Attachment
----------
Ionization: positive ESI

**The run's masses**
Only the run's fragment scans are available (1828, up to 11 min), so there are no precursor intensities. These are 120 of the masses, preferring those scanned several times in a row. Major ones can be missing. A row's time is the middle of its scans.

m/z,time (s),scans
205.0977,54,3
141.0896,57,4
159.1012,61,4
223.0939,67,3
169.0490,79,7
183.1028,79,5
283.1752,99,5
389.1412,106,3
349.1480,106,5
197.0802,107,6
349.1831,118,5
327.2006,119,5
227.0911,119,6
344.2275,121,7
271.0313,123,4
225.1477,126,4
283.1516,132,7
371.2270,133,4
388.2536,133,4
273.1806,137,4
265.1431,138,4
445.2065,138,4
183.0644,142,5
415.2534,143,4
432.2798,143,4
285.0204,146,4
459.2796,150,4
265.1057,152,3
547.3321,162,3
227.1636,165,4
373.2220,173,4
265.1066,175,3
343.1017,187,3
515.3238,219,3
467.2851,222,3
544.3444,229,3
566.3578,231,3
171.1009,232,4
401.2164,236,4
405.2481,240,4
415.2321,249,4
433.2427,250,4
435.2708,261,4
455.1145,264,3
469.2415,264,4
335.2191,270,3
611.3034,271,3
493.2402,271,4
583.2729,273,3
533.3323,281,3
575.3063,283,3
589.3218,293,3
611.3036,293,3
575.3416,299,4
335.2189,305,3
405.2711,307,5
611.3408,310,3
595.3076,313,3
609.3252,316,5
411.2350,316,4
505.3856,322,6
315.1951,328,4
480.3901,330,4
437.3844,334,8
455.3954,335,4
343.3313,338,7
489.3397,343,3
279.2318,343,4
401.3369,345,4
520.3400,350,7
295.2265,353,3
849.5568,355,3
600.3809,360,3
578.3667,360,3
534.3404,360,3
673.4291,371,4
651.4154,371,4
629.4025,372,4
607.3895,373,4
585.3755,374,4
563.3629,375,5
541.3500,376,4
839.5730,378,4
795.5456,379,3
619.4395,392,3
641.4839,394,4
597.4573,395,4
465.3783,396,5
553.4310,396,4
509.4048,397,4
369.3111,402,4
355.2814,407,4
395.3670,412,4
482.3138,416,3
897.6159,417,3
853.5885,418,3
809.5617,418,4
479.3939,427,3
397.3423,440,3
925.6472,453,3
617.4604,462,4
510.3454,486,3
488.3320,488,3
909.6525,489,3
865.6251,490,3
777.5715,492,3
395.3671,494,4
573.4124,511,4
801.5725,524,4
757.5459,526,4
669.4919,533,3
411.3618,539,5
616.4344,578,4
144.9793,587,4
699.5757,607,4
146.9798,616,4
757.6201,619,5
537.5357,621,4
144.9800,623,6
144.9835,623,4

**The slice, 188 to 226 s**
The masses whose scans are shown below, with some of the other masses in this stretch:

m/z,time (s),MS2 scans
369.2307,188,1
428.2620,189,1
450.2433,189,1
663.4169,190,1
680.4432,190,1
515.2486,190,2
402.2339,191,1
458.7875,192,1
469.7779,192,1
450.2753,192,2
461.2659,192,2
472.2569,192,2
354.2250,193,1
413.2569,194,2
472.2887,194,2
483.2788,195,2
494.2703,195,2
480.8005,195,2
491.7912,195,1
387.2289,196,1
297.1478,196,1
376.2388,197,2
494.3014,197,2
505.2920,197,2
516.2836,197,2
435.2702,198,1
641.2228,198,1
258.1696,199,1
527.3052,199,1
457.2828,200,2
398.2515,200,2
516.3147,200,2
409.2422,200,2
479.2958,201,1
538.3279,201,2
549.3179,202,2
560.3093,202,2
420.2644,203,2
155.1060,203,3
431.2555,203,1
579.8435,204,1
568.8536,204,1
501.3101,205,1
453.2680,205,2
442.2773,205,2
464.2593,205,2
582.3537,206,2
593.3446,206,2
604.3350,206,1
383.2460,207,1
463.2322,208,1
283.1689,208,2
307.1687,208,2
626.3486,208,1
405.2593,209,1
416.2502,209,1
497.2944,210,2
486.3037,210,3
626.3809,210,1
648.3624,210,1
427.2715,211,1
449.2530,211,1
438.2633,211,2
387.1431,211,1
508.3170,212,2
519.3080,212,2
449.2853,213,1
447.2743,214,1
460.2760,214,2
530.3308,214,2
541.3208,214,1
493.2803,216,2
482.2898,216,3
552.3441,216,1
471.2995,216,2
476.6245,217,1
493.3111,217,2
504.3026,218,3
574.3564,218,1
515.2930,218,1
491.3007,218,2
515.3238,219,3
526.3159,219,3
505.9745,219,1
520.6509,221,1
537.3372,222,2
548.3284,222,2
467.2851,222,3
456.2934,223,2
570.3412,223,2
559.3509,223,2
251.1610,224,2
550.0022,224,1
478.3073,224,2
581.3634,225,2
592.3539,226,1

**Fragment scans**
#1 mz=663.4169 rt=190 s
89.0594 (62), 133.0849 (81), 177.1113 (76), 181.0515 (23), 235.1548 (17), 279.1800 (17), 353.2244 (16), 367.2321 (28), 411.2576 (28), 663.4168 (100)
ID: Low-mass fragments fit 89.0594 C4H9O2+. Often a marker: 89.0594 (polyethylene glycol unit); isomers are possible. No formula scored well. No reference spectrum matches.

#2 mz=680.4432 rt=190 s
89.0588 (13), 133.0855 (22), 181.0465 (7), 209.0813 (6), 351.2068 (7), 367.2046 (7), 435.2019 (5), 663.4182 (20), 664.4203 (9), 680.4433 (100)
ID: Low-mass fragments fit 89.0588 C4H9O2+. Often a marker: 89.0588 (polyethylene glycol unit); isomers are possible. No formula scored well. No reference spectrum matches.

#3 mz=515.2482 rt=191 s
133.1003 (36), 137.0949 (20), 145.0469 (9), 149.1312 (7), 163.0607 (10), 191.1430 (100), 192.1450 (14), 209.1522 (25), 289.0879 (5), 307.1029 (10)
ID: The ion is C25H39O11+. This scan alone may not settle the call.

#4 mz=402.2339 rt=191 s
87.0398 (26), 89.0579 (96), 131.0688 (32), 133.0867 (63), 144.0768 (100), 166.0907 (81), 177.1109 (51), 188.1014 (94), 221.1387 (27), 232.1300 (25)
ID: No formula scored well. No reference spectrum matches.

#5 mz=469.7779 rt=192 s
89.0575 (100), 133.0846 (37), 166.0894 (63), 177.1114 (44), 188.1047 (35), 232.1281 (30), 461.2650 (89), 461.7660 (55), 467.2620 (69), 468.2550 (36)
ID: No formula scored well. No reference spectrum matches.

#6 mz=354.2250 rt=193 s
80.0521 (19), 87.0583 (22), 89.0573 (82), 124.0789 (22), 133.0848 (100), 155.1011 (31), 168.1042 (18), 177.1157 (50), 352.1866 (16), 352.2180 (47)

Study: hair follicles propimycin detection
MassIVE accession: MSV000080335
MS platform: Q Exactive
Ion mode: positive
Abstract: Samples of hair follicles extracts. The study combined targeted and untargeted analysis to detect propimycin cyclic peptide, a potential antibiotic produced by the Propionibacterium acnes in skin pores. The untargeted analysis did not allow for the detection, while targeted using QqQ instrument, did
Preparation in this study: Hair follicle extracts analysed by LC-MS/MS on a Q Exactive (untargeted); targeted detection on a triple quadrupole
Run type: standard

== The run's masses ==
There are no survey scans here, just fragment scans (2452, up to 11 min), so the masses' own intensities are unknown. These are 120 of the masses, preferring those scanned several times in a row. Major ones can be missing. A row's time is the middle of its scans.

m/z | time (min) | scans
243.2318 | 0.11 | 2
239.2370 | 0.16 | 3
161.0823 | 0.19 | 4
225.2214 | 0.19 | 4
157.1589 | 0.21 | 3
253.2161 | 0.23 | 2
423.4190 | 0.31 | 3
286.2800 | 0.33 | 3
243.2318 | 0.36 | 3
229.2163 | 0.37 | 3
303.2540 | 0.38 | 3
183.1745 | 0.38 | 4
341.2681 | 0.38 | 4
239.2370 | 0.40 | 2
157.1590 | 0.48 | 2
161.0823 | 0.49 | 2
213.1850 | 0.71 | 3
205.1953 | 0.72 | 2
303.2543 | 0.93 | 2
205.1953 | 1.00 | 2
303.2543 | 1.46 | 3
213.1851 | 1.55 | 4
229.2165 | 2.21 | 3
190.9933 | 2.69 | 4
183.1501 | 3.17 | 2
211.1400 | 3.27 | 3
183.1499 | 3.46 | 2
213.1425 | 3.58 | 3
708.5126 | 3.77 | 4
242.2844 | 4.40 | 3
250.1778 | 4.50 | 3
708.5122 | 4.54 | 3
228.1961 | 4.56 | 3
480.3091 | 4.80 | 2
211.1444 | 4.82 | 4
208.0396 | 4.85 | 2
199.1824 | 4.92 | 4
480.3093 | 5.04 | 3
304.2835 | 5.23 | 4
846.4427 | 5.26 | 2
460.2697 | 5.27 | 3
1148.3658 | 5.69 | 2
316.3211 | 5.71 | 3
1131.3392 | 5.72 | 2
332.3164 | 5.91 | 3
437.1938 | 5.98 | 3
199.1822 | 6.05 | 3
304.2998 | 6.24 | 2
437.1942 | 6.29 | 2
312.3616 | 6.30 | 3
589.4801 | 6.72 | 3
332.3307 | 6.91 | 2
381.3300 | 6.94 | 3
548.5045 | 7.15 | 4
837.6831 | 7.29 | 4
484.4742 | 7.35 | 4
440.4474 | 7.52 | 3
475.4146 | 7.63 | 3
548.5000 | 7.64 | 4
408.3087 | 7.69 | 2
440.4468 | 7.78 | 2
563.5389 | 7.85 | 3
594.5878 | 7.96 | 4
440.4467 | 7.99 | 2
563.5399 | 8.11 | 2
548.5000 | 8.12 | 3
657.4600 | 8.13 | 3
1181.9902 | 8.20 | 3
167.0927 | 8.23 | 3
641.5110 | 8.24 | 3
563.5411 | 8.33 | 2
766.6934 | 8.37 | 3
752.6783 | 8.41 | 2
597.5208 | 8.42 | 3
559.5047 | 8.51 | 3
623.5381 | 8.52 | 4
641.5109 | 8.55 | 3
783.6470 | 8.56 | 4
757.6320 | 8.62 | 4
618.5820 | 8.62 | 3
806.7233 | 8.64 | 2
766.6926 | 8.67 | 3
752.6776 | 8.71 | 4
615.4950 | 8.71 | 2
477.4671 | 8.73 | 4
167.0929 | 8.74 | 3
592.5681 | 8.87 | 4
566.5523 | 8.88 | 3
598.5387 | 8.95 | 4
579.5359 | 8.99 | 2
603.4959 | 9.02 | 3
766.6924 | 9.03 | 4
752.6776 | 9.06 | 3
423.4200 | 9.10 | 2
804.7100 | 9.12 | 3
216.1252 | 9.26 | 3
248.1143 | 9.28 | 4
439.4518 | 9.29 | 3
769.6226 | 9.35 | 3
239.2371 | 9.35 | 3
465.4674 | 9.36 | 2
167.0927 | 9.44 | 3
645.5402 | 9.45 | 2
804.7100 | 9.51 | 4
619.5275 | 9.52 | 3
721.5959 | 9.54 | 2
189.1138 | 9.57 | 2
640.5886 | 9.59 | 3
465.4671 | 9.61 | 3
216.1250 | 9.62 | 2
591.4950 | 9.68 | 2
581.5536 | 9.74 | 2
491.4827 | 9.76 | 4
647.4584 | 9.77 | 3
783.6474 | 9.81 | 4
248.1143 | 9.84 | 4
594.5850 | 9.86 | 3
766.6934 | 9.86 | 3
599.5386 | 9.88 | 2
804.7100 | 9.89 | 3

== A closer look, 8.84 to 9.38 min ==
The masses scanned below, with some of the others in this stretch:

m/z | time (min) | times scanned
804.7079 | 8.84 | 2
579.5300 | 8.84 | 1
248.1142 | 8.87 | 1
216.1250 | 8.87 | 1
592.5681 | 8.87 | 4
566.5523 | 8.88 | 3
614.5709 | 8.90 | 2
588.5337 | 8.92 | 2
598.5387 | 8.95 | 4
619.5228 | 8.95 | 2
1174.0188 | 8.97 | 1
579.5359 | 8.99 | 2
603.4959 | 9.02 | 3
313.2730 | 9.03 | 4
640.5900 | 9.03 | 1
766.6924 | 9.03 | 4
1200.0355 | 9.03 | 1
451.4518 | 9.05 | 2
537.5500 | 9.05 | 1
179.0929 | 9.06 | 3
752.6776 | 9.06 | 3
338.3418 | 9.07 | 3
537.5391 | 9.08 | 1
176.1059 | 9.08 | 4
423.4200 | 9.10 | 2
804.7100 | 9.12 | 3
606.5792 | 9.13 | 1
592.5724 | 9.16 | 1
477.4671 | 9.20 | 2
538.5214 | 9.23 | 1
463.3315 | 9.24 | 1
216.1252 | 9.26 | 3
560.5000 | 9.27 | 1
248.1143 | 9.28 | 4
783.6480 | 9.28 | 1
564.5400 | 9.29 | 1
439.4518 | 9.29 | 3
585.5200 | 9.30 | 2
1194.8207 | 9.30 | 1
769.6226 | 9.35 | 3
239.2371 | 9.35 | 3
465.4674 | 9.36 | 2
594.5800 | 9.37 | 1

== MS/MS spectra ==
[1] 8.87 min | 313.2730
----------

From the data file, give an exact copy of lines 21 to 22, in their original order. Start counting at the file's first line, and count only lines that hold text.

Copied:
283.1516,132,7
371.2270,133,4